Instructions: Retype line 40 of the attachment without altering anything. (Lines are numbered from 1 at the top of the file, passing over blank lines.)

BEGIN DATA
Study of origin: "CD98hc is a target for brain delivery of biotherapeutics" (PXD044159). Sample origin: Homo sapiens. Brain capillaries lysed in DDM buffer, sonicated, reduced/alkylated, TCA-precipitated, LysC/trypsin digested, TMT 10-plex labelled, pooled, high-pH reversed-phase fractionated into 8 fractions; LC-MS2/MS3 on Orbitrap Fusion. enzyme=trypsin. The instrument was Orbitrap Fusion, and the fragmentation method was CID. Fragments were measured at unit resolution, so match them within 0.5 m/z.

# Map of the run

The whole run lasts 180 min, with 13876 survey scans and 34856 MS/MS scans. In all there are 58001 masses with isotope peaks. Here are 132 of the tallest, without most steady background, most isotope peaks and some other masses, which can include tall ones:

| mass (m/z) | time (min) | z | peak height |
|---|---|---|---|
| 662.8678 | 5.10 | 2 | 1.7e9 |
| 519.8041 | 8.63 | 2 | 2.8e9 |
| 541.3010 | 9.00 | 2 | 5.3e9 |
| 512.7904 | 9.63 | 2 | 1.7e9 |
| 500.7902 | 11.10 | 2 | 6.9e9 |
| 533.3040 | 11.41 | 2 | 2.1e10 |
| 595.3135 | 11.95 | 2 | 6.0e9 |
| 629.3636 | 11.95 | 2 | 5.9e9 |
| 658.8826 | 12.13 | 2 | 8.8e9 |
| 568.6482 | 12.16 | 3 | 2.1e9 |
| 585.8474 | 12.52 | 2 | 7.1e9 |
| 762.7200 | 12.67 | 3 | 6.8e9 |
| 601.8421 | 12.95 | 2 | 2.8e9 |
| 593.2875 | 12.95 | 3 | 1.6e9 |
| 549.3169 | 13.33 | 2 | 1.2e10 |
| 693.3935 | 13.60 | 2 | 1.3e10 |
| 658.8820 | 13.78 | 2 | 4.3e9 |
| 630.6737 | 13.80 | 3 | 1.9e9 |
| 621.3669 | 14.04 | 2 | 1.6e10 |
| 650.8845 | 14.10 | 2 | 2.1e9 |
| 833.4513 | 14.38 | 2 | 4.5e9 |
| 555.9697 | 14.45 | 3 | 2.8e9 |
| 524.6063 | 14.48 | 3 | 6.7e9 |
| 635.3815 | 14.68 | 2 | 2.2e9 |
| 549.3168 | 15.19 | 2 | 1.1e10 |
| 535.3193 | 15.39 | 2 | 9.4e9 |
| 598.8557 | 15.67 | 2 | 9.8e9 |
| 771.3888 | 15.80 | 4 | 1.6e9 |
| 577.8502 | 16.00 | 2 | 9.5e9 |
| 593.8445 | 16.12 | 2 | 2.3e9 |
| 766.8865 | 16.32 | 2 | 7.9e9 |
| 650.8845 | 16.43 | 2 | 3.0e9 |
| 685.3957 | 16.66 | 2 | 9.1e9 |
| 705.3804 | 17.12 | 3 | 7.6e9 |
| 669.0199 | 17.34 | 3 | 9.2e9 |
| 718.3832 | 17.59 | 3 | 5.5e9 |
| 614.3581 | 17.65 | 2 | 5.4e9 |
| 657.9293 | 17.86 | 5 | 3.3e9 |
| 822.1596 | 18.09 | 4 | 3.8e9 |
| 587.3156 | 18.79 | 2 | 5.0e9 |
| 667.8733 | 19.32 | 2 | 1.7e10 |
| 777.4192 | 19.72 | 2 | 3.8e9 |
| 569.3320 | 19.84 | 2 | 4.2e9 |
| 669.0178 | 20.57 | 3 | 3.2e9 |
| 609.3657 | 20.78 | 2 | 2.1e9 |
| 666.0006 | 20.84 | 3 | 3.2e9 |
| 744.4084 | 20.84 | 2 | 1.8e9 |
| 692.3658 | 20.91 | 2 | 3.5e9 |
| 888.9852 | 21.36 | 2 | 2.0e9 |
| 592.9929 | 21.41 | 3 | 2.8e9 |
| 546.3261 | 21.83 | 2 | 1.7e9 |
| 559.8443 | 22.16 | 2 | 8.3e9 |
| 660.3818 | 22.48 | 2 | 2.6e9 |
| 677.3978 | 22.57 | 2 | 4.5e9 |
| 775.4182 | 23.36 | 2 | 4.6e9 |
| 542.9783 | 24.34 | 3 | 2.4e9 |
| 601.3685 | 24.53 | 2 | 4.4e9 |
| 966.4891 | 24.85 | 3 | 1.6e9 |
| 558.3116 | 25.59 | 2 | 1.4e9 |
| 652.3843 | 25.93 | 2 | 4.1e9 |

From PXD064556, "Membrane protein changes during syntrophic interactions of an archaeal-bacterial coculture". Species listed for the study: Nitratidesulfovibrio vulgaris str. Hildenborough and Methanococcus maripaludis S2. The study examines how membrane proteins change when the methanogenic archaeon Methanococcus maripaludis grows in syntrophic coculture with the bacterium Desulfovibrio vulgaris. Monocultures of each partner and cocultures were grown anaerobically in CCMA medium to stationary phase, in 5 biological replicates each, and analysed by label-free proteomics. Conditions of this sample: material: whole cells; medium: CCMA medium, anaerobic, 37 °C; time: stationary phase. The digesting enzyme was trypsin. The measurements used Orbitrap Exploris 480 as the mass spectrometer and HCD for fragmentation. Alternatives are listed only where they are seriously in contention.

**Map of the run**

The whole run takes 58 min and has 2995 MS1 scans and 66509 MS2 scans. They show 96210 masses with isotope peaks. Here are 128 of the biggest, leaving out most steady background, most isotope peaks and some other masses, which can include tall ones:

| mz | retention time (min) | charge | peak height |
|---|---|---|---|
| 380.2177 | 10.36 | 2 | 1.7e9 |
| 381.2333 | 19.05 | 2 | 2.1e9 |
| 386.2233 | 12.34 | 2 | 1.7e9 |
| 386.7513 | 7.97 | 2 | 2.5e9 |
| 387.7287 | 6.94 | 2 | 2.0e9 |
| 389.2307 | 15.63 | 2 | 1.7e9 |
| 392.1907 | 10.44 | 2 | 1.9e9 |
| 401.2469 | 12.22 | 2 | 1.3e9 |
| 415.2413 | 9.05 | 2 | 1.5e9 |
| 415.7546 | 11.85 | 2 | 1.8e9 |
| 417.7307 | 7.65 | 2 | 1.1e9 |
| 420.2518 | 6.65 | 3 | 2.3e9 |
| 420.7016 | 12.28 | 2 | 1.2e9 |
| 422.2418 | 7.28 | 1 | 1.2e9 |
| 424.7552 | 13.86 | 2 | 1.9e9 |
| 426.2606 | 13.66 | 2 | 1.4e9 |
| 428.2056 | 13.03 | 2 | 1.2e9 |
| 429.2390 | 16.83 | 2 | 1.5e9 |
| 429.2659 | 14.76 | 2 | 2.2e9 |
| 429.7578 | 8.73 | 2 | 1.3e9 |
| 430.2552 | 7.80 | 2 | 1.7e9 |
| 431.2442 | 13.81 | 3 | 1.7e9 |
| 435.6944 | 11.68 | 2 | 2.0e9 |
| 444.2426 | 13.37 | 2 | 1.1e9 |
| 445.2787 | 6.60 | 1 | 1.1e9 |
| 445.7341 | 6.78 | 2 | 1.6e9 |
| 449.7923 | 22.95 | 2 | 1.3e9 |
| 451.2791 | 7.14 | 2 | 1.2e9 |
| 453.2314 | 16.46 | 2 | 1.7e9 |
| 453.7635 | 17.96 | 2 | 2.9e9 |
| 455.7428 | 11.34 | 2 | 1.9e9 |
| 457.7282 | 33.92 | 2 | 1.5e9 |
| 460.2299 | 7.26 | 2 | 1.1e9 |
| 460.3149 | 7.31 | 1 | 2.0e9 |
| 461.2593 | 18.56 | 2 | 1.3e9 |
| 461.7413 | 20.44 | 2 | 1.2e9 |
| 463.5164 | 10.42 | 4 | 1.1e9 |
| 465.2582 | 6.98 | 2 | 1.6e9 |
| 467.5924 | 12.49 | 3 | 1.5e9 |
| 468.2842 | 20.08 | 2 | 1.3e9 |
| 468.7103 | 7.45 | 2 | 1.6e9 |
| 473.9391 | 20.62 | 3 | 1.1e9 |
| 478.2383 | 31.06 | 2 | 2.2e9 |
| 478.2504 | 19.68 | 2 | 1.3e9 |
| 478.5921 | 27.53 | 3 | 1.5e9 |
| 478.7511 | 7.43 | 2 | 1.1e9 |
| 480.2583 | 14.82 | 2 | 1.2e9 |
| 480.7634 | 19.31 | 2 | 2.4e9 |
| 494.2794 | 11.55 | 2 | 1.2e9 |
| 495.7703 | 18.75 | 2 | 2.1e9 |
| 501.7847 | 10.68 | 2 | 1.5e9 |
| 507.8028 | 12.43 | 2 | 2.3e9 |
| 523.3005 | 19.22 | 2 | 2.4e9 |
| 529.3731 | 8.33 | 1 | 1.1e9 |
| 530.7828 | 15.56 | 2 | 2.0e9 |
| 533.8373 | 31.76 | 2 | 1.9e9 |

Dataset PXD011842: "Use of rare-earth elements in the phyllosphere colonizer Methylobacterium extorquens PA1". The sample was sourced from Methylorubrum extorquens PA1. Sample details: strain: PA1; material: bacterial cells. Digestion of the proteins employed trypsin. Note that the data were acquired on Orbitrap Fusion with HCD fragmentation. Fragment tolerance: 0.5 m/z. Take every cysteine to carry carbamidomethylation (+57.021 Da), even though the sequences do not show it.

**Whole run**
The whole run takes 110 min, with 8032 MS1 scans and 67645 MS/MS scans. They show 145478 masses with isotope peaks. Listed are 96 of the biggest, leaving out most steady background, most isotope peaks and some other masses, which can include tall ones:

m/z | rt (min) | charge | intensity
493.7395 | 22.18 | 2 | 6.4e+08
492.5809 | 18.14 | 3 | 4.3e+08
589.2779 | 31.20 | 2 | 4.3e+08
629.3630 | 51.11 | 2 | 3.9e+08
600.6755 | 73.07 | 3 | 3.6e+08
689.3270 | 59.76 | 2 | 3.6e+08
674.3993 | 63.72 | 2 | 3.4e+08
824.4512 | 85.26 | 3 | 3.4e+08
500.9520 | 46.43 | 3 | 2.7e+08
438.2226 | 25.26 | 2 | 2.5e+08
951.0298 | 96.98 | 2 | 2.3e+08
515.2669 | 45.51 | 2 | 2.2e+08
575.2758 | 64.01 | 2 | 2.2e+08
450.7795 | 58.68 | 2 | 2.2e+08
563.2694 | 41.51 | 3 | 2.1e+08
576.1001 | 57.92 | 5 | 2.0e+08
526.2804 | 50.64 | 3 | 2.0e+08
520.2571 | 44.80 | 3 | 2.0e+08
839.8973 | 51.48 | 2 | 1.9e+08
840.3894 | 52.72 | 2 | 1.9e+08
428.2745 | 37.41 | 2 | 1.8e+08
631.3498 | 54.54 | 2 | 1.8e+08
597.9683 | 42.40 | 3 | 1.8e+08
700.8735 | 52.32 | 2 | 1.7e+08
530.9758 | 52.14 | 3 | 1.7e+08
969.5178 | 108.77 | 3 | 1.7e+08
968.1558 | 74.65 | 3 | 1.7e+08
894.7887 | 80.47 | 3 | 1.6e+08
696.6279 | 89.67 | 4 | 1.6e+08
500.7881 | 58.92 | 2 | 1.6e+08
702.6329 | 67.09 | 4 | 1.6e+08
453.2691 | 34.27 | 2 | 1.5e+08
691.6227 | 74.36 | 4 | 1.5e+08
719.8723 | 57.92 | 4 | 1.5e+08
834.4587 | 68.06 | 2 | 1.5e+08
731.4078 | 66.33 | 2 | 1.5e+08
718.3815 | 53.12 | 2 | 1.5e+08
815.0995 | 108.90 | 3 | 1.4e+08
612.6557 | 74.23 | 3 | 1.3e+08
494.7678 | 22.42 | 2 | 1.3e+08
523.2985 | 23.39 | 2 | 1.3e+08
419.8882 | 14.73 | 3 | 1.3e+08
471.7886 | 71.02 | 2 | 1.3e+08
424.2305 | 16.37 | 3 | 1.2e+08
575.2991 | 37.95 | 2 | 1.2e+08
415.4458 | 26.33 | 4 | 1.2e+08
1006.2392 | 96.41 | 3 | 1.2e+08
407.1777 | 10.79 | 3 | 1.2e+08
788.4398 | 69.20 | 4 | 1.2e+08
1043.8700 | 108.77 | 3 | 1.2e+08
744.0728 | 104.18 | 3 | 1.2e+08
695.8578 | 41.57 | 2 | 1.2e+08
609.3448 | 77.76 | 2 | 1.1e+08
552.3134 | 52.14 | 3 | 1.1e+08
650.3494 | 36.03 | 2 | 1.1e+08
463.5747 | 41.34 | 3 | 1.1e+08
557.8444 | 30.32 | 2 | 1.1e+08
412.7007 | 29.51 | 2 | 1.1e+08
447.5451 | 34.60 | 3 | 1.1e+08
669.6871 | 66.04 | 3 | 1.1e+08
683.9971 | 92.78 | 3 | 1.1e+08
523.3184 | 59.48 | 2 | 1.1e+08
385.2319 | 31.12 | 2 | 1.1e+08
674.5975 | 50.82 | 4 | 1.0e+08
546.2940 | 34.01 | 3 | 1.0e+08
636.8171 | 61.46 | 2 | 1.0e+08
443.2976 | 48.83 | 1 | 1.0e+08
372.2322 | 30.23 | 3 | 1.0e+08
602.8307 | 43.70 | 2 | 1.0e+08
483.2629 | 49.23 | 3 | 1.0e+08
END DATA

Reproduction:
| 669.0199 | 17.34 | 3 | 9.2e9 |